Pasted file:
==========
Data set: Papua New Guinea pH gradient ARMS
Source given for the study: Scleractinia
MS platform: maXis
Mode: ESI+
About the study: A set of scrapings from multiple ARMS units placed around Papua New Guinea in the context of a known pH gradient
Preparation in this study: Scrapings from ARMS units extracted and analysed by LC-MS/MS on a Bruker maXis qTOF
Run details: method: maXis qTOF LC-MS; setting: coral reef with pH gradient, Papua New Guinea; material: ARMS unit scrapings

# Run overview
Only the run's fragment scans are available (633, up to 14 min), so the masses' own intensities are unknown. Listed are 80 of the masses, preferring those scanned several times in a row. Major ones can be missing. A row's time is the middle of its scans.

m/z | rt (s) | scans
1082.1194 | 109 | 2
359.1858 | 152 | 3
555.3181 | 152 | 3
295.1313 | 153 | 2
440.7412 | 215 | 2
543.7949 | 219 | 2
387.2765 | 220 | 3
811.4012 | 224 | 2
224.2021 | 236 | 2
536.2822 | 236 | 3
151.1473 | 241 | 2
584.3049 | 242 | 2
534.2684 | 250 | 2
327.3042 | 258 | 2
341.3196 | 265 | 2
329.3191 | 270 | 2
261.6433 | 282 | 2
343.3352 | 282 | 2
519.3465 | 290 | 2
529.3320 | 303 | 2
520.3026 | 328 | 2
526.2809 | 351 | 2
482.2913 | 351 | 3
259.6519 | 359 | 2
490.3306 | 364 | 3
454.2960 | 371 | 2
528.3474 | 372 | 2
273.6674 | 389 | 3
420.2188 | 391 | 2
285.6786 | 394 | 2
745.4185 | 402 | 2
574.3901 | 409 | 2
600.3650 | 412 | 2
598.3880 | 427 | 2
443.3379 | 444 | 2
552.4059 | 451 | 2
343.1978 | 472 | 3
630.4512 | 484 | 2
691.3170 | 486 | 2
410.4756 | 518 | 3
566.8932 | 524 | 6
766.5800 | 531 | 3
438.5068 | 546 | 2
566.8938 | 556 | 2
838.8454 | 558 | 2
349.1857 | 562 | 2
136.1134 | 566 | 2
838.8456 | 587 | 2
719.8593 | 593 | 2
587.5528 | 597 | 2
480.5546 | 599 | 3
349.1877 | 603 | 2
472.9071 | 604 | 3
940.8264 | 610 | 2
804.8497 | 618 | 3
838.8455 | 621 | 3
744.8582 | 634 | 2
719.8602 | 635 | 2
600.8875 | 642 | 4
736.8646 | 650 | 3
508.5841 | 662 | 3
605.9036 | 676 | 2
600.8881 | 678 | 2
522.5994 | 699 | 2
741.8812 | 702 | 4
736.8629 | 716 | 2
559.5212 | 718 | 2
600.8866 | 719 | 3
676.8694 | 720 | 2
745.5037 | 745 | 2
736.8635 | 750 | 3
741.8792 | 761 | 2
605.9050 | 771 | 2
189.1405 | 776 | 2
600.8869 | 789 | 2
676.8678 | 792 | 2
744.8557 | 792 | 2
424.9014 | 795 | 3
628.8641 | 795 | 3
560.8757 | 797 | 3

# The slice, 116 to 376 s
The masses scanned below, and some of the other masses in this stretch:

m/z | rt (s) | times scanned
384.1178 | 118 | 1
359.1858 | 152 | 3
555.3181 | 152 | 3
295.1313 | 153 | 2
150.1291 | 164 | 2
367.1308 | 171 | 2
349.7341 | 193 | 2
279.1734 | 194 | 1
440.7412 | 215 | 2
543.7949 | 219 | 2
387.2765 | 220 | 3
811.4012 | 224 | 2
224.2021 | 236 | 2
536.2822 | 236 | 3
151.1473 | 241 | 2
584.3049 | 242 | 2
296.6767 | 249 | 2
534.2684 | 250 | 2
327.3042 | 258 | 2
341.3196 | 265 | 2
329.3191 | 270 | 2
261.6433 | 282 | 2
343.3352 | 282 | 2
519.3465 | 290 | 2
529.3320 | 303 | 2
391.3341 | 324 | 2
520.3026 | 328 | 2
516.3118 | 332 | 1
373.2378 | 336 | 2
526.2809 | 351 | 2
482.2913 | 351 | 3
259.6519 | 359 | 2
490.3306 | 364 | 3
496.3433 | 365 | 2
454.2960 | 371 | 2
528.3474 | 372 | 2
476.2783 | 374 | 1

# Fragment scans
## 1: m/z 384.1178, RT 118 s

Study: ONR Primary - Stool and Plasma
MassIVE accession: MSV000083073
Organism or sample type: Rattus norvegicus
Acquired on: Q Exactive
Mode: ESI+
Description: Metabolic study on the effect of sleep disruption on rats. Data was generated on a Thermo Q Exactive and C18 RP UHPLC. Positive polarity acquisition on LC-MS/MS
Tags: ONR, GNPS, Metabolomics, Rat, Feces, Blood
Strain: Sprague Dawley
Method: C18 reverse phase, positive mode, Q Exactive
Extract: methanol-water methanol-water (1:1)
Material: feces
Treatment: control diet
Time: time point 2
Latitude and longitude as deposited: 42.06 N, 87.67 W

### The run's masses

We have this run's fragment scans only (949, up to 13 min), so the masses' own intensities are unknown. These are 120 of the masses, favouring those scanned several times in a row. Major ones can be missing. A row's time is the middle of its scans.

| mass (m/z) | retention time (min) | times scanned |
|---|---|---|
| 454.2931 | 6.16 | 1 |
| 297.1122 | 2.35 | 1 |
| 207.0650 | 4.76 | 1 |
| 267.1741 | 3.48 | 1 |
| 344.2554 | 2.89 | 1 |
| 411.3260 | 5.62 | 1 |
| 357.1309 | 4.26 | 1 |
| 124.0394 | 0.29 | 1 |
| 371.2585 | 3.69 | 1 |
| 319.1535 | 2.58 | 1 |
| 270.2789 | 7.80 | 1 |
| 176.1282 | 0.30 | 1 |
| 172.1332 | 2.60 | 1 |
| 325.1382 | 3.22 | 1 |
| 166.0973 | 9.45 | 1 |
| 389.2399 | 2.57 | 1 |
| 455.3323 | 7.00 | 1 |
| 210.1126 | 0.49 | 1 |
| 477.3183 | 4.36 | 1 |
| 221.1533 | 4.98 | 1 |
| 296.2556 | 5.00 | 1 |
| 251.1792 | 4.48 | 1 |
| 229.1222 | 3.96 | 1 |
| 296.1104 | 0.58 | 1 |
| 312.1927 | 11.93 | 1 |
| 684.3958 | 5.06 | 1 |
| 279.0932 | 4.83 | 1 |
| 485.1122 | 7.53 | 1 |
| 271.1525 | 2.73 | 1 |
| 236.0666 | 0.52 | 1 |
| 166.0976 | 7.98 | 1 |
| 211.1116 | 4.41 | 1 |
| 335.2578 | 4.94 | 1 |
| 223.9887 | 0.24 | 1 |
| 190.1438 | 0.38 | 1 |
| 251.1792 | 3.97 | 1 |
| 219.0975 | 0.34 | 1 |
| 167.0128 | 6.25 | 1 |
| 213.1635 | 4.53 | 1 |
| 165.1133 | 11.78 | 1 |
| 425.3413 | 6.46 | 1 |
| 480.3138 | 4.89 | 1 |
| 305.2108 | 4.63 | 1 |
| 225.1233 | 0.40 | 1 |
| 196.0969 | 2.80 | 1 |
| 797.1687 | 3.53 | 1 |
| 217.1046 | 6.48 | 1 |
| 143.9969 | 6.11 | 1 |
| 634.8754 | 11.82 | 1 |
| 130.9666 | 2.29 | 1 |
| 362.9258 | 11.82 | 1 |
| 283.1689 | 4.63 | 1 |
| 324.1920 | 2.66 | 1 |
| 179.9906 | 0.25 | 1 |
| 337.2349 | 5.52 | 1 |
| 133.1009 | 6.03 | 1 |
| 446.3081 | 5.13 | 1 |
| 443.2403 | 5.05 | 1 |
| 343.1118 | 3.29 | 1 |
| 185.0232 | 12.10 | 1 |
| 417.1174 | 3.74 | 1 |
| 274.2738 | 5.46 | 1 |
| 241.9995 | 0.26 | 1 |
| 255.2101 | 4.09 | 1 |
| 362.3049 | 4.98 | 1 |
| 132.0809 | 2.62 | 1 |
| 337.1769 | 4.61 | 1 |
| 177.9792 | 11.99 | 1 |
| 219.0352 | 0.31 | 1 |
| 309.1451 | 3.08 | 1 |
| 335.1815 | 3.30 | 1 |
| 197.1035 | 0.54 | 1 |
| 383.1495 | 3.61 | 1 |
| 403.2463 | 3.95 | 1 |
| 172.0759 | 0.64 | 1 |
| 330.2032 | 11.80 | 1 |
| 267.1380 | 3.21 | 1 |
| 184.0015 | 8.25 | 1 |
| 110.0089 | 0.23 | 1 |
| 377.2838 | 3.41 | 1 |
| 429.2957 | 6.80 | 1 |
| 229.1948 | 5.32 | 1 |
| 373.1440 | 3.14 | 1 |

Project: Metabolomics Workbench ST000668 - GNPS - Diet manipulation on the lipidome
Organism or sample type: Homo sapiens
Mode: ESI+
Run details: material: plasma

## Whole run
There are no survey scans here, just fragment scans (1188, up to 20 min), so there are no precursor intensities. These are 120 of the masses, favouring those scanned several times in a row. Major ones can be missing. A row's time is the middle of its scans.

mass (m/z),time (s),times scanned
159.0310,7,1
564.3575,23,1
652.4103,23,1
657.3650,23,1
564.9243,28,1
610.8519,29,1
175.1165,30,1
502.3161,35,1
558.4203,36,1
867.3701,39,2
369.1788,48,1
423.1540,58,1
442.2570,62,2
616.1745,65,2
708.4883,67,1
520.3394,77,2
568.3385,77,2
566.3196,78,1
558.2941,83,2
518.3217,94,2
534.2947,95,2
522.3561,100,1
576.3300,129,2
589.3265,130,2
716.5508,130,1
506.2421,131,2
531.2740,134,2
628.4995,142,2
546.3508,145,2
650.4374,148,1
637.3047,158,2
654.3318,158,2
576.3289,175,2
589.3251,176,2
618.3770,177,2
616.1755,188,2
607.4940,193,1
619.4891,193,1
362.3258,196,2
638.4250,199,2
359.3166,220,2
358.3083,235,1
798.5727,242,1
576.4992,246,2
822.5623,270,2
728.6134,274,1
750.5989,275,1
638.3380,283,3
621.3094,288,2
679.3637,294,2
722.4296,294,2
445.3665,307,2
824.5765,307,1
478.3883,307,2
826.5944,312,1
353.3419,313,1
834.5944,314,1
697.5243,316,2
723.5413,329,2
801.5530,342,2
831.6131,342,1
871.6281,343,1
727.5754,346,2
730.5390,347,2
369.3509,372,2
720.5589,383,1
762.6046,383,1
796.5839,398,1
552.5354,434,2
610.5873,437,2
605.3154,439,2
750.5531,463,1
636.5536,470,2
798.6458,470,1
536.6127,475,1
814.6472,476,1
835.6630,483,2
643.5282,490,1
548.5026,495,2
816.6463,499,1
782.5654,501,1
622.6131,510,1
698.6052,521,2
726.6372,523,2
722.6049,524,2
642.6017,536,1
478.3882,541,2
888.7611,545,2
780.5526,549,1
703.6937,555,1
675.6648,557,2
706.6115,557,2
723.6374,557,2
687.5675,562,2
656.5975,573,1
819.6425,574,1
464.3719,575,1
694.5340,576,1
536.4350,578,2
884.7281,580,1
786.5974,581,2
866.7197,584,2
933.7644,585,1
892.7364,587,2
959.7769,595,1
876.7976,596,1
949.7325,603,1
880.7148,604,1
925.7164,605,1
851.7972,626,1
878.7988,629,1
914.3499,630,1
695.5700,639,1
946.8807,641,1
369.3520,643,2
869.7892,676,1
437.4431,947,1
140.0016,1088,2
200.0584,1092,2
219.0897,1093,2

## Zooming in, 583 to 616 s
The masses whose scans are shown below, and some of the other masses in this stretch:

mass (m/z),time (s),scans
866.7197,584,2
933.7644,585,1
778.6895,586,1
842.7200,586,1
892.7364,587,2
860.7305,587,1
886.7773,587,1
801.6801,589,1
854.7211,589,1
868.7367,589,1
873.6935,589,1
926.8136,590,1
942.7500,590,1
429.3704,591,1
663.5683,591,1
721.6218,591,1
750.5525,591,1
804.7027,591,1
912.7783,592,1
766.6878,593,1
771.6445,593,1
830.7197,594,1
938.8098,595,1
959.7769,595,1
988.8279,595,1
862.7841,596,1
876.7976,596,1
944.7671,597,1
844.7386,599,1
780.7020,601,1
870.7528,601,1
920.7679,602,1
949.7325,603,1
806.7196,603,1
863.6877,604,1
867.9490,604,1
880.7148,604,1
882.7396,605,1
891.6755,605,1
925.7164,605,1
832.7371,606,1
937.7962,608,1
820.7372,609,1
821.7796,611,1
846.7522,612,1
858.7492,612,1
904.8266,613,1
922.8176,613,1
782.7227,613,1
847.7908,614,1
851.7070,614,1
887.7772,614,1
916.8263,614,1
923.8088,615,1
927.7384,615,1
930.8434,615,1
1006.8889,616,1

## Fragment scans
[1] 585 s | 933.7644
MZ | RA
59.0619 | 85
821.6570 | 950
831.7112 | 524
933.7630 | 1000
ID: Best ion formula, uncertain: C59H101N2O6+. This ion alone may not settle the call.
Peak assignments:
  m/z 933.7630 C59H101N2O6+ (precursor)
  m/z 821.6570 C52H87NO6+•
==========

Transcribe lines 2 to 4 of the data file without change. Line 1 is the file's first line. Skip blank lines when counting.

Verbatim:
Source given for the study: Scleractinia
MS platform: maXis
Mode: ESI+